Adult Group Excellent Work (Japan)
The Braille Story of My Family
Itabashi-ku, Tokyo Megumi Suzuki [Age 49, theater actor,female]
On one uneventful day before the holidays at the end of April, I returned to my mother’s home in Iwaki city, Fukushima, partly to visit my late father’s grave. My mother and I were having an uneventful conversation fit for an uneventful day. Then out of the blue, my mother said something which astounded me.
“By the way, I found a lot of braille sheets when I was cleaning out the storeroom after the quake. Remember, those sheets of paper your homeroom teacher suggested that you store up on during the oil crisis.”
All I came up with was this half-witted reply.
After all, that was 4 decades ago. It’s no wonder I was surprised.
The braille sheets handed to me were crisp and neatly bundled. I pulled out one sheet and noticed its peculiar thickness.
Then it all came back to me! These braille sheets custom-made by the local paper store were even thicker than the typical double weight braille paper, and being a schoolgirl I had a difficult time embossing it. Imagine, a fourth-grader experiencing a “stiff neck.”
This brought back many memories of the braille-related episodes in my family.
My parents would take the children’s books at home and transcribe them little by little into braille for their first grade daughter who was thrilled with joy for having encountered braille for the first time.
My mother had transcribed “Little Women” into a braille book. I was able to tell colors apart, so to delight me, she pasted leftover pieces of cloth from sewing my clothes onto the cover and created a beautiful book of pink and green. It was the exact image of “Little Women.”
On the other hand, there is a funny memoir of my father.
One day in my second year of school, he showed me one of the Aesop’s Fables that he transcribed, the title of which read, “Tsuro to Kitsune (Crane and Fox). ”
“Daddy, didn’t you mean Tsuru (crane)? It says Tsuro! Tsuro!”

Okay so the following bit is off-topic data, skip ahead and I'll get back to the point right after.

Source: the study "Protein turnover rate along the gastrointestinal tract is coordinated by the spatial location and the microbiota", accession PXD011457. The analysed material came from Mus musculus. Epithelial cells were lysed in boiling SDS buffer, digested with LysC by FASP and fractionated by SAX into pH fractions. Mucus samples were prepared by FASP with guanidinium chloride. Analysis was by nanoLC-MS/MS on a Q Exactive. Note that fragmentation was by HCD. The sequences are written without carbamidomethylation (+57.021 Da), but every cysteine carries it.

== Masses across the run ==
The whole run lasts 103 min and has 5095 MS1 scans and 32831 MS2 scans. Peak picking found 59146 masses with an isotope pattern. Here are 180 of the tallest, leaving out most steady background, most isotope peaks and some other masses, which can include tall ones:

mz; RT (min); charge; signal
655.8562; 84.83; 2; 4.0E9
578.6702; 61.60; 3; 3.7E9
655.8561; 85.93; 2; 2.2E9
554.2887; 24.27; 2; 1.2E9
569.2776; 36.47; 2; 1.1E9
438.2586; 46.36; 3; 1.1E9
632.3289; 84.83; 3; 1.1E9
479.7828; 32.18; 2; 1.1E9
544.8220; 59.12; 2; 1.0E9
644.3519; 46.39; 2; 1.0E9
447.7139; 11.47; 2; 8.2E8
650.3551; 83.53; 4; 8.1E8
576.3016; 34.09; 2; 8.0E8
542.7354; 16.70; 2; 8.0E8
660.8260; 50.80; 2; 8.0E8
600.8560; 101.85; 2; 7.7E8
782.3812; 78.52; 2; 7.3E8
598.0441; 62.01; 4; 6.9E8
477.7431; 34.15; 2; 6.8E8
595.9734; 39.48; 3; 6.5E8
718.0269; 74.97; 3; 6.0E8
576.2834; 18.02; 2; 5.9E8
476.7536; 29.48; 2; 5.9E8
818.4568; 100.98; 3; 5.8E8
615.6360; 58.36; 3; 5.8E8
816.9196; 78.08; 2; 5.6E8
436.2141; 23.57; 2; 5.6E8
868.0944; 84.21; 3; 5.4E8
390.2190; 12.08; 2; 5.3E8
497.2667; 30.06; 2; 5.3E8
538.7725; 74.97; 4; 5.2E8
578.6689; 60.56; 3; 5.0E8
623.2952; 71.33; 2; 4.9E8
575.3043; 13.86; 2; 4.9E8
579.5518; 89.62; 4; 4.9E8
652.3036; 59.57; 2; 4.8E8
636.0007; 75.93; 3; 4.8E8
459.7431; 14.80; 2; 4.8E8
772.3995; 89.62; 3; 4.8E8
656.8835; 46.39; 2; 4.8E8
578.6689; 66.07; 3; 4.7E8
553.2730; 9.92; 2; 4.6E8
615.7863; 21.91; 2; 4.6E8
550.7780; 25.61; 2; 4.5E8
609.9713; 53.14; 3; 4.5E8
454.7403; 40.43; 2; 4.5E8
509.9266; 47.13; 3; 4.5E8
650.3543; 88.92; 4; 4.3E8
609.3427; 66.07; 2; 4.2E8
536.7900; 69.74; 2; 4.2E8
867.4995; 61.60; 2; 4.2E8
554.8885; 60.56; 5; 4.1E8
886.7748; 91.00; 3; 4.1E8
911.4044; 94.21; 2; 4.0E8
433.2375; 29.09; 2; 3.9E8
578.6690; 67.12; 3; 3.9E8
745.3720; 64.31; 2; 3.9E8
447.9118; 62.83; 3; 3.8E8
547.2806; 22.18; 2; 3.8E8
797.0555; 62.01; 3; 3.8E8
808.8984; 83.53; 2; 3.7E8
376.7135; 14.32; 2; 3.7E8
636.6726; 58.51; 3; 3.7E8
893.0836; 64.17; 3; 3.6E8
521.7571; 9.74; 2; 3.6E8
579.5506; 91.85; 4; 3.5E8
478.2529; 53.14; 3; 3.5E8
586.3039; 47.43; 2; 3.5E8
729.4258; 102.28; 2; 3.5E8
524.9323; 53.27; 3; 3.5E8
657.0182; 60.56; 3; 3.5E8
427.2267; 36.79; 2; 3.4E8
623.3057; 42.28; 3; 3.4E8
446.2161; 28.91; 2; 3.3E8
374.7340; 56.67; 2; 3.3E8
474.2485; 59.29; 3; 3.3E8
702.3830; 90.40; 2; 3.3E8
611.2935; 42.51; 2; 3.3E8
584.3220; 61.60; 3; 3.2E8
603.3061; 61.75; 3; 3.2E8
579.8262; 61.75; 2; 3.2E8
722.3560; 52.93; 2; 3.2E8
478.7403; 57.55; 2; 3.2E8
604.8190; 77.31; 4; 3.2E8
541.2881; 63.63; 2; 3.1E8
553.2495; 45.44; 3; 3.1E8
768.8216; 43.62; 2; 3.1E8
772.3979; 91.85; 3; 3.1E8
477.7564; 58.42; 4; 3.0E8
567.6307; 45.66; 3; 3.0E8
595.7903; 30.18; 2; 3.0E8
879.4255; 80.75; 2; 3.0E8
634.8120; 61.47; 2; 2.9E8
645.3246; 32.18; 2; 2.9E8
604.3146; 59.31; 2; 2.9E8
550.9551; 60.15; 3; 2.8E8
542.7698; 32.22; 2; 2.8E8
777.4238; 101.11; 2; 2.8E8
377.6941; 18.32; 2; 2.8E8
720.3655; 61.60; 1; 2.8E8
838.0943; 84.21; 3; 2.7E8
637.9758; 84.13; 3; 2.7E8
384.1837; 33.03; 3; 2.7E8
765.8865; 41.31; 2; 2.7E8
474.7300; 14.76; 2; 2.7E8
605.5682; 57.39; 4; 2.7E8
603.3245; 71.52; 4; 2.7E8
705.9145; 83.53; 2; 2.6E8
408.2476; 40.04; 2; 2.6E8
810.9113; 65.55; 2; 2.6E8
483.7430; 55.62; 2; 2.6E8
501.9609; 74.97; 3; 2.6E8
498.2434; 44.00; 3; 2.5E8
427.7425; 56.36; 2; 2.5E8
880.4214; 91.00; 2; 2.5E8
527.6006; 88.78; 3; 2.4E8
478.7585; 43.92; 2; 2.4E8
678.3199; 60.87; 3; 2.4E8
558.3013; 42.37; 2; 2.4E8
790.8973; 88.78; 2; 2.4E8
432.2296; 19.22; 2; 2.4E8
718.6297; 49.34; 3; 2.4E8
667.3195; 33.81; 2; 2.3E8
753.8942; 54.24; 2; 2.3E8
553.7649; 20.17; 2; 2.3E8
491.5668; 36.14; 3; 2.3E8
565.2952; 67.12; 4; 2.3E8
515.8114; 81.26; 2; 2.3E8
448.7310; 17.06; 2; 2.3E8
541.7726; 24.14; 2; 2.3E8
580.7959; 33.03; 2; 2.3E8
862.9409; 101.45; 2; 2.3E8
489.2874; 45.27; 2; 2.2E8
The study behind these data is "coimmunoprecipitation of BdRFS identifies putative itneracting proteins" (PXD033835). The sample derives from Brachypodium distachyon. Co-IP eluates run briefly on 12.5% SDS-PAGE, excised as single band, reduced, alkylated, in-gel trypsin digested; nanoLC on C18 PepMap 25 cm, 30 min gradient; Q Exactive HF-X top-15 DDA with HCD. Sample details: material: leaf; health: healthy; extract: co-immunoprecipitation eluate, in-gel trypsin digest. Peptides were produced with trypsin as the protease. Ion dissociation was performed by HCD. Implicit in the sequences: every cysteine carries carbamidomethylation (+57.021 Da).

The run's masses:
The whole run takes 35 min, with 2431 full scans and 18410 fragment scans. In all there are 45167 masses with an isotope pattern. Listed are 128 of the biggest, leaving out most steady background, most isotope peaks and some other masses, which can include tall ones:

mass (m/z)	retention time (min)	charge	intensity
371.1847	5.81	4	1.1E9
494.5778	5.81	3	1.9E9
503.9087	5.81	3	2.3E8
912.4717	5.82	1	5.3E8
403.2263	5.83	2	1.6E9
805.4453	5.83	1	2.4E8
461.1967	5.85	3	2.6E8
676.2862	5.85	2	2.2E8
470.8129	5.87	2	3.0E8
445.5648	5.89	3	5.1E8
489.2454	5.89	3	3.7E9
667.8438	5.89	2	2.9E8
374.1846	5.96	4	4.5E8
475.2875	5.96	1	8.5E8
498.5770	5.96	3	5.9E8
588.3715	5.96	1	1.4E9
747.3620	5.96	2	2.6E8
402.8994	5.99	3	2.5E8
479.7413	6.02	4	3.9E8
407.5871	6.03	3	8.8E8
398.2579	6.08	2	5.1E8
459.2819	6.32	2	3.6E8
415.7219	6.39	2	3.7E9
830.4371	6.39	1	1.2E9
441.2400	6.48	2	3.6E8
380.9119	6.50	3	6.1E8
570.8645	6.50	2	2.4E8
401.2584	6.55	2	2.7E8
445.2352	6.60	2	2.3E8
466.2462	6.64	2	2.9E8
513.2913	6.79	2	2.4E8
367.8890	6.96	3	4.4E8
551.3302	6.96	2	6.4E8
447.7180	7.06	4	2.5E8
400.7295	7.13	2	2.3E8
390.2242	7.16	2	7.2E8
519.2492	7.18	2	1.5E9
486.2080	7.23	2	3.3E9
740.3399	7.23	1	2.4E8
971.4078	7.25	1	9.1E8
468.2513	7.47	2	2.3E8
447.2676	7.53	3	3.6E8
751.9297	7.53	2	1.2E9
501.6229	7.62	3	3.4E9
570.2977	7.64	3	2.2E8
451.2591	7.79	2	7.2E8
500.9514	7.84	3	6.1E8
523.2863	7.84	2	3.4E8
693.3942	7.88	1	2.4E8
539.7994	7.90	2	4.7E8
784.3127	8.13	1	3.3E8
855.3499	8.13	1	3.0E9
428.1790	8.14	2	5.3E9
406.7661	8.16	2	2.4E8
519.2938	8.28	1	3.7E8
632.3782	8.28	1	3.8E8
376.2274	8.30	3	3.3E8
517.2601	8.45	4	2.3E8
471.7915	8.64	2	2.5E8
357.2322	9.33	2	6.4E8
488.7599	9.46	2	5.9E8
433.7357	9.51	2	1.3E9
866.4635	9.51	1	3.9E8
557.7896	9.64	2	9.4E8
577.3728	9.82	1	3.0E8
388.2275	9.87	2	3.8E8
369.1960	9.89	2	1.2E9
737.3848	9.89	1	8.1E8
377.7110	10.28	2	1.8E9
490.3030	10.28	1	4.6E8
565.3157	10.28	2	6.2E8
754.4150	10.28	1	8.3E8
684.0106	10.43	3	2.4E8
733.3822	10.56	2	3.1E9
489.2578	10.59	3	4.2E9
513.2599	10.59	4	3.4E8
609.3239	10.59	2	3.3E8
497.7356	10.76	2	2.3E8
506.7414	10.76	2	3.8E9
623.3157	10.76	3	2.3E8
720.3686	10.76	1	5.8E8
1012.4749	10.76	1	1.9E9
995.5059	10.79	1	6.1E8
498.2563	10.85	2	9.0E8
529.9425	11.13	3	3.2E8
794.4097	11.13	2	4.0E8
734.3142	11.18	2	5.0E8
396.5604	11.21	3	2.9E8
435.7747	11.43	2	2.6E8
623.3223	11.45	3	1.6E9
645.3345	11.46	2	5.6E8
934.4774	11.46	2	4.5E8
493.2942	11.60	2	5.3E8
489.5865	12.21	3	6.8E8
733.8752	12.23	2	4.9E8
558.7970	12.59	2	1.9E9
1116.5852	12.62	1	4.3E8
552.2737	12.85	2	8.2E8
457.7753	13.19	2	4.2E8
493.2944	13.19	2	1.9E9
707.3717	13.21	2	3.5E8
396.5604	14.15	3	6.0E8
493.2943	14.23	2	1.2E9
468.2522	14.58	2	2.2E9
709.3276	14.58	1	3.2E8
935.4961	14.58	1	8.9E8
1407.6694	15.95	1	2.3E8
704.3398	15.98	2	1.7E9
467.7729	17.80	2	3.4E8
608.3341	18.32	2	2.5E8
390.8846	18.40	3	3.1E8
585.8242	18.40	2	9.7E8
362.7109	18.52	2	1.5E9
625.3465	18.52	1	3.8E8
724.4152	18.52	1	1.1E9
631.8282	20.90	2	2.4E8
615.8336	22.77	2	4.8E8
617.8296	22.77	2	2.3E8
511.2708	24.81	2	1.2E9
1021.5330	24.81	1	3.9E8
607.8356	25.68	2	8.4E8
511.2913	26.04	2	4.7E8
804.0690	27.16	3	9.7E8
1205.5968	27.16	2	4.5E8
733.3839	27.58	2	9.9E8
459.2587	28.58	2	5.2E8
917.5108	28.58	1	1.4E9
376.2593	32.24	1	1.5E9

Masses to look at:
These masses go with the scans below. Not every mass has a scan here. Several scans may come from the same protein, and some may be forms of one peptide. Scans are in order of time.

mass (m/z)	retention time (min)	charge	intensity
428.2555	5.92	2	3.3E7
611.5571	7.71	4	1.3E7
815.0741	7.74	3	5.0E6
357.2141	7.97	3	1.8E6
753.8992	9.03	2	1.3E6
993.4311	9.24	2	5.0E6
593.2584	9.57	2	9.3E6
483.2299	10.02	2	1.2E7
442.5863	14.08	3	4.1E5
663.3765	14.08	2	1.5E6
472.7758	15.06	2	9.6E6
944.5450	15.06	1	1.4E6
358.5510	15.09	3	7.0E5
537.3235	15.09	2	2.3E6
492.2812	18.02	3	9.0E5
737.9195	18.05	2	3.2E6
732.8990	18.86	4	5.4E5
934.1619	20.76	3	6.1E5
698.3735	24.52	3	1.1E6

Becoming completely cross as I carelessly burst out laughing, he said,
“That does it, I quit!” and he really quit. It still remains as one of the funniest stories in the family.
There is another episode about my father. It was when he purchased all 32 volumes of the braille version of Sanseido’s Japanese Dictionary for me. He built a bookshelf for the dictionary. The front upper edge of the shelf was lined with small round-headed nails, each of which was driven in to form a braille to indicate the title of the volume beneath it when the books are installed. In this day and age, I would simply do away by sticking a braille seal on the spine of each book, but my kindhearted father took care not to damage the books, and yet made them easy for me to use.
My baby brother is another story.
I had recently started living on my own, when one day I unexpectedly received a letter from my brother who was in high school then, written in braille. He had found a braille textbook in our mother’s bookshelf and took 3 days to write the letter himself.
Enclosed with his short letter were... Heart Sutra, along with an extract of the timetable of Joban Line leaving Ueno Station. Although there was no mention of this in the letter, it was as if he were saying, “Keep calm. And if that doesn’t work, then come on back home” which made me cry and smile at the same time.
When I asked him of his intentions on a later date, he said “Oh that? Just aiming for a chuckle,” and gave me a shy smile.
One month after my visit to hometown, I was in the PC room at the welfare center transcribing a brochure for a book-reading session of my theatrical company.
The touch of the bundle of extra-thick braille sheets showed no signs of the 40 years that have gone by, yet without doubt brought back fond memories of my family. In the face of the thick paper, the non-stiff-neck-inducing braille printer diligently continued to process braille.